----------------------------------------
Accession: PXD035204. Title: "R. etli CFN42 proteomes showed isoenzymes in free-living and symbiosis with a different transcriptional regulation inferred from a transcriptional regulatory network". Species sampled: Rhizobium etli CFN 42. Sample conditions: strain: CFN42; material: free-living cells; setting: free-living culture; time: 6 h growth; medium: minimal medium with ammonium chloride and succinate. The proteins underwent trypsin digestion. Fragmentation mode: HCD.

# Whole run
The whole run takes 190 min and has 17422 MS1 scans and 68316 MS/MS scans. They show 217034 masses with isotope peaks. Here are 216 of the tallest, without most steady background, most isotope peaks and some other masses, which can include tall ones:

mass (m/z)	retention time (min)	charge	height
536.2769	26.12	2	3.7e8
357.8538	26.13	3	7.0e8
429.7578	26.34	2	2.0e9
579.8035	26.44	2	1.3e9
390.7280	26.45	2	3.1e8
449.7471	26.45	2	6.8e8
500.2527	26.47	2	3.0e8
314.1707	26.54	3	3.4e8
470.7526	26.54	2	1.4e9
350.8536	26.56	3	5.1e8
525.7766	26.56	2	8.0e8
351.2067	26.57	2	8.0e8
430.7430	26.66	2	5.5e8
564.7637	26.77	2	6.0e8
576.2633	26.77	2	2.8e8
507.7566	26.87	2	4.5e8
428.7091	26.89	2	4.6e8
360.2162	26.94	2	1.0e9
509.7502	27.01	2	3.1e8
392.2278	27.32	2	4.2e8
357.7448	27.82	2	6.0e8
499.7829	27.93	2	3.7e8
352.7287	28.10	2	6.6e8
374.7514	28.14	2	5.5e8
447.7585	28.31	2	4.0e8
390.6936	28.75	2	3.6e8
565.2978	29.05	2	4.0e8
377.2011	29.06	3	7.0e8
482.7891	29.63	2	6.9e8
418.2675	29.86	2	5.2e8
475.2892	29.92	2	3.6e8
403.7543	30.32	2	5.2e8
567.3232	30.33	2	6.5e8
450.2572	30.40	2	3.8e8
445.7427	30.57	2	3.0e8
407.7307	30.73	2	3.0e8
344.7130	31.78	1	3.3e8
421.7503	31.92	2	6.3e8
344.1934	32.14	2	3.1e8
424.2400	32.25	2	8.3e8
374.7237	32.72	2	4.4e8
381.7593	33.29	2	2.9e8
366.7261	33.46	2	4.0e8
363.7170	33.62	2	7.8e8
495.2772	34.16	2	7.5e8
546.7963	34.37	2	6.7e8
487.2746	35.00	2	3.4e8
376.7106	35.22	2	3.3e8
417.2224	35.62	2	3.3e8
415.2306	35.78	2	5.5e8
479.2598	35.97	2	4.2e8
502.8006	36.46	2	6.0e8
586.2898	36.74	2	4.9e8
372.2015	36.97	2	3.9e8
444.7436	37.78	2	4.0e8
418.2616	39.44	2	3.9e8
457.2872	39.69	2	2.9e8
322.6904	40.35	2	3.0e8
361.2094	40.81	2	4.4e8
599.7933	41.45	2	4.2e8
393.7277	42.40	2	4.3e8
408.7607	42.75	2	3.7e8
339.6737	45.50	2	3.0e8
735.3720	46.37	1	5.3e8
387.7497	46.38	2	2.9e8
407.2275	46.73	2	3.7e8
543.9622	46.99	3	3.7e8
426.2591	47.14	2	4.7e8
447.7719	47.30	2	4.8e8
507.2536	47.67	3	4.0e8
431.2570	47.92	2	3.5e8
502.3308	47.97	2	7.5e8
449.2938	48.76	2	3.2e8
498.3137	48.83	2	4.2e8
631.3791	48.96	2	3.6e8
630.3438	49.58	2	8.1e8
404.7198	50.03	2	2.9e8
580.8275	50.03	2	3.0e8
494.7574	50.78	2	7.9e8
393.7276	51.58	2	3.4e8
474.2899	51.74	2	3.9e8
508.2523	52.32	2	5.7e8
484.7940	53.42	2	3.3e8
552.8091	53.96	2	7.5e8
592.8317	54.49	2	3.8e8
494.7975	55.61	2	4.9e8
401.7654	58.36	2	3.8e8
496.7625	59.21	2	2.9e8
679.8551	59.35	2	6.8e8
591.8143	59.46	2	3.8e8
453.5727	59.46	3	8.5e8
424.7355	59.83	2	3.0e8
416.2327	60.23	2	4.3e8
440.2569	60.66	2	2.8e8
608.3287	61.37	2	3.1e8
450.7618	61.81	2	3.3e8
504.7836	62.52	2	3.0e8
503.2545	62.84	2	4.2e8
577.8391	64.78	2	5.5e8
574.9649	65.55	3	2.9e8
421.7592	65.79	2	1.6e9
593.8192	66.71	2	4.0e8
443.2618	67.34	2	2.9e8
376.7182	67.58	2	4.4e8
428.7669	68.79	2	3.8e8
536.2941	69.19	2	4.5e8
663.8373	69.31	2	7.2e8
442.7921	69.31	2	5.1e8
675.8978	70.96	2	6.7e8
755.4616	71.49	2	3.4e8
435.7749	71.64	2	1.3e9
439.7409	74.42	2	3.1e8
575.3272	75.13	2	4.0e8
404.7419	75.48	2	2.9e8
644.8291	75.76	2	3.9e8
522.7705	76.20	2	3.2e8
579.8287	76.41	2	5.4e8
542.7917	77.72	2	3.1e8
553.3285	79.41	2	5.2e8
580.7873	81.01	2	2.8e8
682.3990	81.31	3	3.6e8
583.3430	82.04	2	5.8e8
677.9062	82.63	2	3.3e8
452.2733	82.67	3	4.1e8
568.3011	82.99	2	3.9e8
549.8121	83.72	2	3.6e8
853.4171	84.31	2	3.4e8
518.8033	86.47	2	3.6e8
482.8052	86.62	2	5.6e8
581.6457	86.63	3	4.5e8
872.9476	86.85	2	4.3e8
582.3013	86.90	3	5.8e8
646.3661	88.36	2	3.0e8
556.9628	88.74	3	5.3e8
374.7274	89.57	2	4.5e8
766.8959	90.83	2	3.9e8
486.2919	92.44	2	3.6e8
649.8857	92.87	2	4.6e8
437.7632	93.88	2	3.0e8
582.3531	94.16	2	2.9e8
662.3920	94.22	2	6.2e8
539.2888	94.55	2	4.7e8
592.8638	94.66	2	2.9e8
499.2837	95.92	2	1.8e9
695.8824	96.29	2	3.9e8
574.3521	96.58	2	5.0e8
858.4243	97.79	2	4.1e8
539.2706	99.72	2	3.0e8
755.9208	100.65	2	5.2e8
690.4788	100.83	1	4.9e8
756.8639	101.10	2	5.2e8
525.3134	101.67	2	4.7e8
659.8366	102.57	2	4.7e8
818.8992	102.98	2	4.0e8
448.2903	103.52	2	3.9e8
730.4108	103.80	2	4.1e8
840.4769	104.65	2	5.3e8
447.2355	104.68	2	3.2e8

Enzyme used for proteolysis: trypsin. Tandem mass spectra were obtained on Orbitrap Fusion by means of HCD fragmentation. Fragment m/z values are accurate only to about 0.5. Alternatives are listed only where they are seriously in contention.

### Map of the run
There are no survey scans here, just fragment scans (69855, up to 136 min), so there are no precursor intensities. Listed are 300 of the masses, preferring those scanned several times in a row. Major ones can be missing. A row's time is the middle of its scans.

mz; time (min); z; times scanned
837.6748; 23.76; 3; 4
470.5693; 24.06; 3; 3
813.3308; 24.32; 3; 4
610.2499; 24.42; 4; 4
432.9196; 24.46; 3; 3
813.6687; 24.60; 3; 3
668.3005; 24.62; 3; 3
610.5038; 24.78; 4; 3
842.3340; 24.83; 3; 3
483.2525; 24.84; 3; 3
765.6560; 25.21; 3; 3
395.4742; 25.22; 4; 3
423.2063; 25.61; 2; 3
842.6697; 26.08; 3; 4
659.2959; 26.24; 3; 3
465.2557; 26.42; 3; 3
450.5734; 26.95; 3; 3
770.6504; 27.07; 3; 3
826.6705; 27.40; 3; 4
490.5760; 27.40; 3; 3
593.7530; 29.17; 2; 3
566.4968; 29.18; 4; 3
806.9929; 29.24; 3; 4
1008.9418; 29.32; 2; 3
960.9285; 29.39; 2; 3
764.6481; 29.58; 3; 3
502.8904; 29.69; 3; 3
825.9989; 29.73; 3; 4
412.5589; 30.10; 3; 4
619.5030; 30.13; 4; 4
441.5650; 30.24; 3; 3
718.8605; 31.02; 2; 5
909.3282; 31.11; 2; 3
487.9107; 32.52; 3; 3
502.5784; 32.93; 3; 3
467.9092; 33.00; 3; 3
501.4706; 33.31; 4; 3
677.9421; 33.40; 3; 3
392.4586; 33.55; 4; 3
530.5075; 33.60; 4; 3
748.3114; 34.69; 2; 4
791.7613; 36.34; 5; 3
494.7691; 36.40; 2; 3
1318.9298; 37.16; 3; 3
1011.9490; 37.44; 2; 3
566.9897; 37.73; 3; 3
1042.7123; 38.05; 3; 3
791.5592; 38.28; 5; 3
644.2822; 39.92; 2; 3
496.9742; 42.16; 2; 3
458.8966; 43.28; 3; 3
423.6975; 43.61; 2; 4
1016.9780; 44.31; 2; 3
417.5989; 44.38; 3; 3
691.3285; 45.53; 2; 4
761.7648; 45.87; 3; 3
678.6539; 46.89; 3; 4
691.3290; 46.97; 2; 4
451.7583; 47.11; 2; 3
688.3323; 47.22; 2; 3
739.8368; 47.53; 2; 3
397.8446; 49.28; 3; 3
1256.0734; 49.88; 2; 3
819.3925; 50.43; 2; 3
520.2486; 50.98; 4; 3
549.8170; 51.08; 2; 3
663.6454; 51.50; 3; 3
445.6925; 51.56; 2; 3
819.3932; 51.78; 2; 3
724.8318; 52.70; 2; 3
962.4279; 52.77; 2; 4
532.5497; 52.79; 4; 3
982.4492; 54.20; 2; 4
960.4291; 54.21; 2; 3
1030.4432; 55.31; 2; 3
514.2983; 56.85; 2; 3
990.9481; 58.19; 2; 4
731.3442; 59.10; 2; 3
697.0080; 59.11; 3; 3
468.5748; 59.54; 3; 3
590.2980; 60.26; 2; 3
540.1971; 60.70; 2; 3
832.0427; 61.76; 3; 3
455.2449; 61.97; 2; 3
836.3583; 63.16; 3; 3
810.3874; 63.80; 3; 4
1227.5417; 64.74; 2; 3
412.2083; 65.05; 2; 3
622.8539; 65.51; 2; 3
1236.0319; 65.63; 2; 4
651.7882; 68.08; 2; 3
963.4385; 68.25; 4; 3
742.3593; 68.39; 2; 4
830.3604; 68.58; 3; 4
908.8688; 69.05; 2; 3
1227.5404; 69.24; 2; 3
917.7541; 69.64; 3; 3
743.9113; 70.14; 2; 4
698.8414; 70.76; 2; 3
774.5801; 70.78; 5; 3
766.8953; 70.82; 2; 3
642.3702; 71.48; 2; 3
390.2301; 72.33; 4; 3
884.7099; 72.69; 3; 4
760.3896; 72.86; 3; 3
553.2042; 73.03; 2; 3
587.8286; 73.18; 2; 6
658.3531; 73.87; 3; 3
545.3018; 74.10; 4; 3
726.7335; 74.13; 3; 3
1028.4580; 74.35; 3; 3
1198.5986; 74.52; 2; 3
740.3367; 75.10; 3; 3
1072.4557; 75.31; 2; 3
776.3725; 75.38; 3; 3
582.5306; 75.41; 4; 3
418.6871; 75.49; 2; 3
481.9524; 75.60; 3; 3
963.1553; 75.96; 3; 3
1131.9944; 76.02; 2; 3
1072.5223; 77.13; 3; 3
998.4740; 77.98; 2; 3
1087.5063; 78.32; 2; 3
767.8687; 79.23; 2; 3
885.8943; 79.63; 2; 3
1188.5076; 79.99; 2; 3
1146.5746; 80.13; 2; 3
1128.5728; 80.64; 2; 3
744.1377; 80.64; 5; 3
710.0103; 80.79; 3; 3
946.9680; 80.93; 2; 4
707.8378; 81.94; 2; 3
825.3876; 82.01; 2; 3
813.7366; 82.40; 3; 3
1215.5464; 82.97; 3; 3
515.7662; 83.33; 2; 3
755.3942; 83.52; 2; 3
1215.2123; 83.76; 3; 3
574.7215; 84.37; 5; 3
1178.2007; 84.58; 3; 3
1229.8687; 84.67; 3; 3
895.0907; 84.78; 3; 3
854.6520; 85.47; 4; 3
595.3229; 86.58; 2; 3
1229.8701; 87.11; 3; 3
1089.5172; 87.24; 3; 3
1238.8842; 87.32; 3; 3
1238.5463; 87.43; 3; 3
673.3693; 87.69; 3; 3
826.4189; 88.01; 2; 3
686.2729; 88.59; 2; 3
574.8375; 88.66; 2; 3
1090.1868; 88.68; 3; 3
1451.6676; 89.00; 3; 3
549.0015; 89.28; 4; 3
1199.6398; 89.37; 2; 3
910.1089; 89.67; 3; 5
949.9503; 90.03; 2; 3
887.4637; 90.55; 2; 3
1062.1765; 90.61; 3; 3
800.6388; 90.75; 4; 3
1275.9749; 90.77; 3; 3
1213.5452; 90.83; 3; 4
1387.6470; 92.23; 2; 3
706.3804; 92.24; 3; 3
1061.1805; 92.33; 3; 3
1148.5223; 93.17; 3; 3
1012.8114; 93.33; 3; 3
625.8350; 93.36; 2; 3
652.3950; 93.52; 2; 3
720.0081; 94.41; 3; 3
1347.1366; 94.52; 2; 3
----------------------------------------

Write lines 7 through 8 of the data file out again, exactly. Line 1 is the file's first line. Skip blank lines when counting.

429.7578	26.34	2	2.0e9
579.8035	26.44	2	1.3e9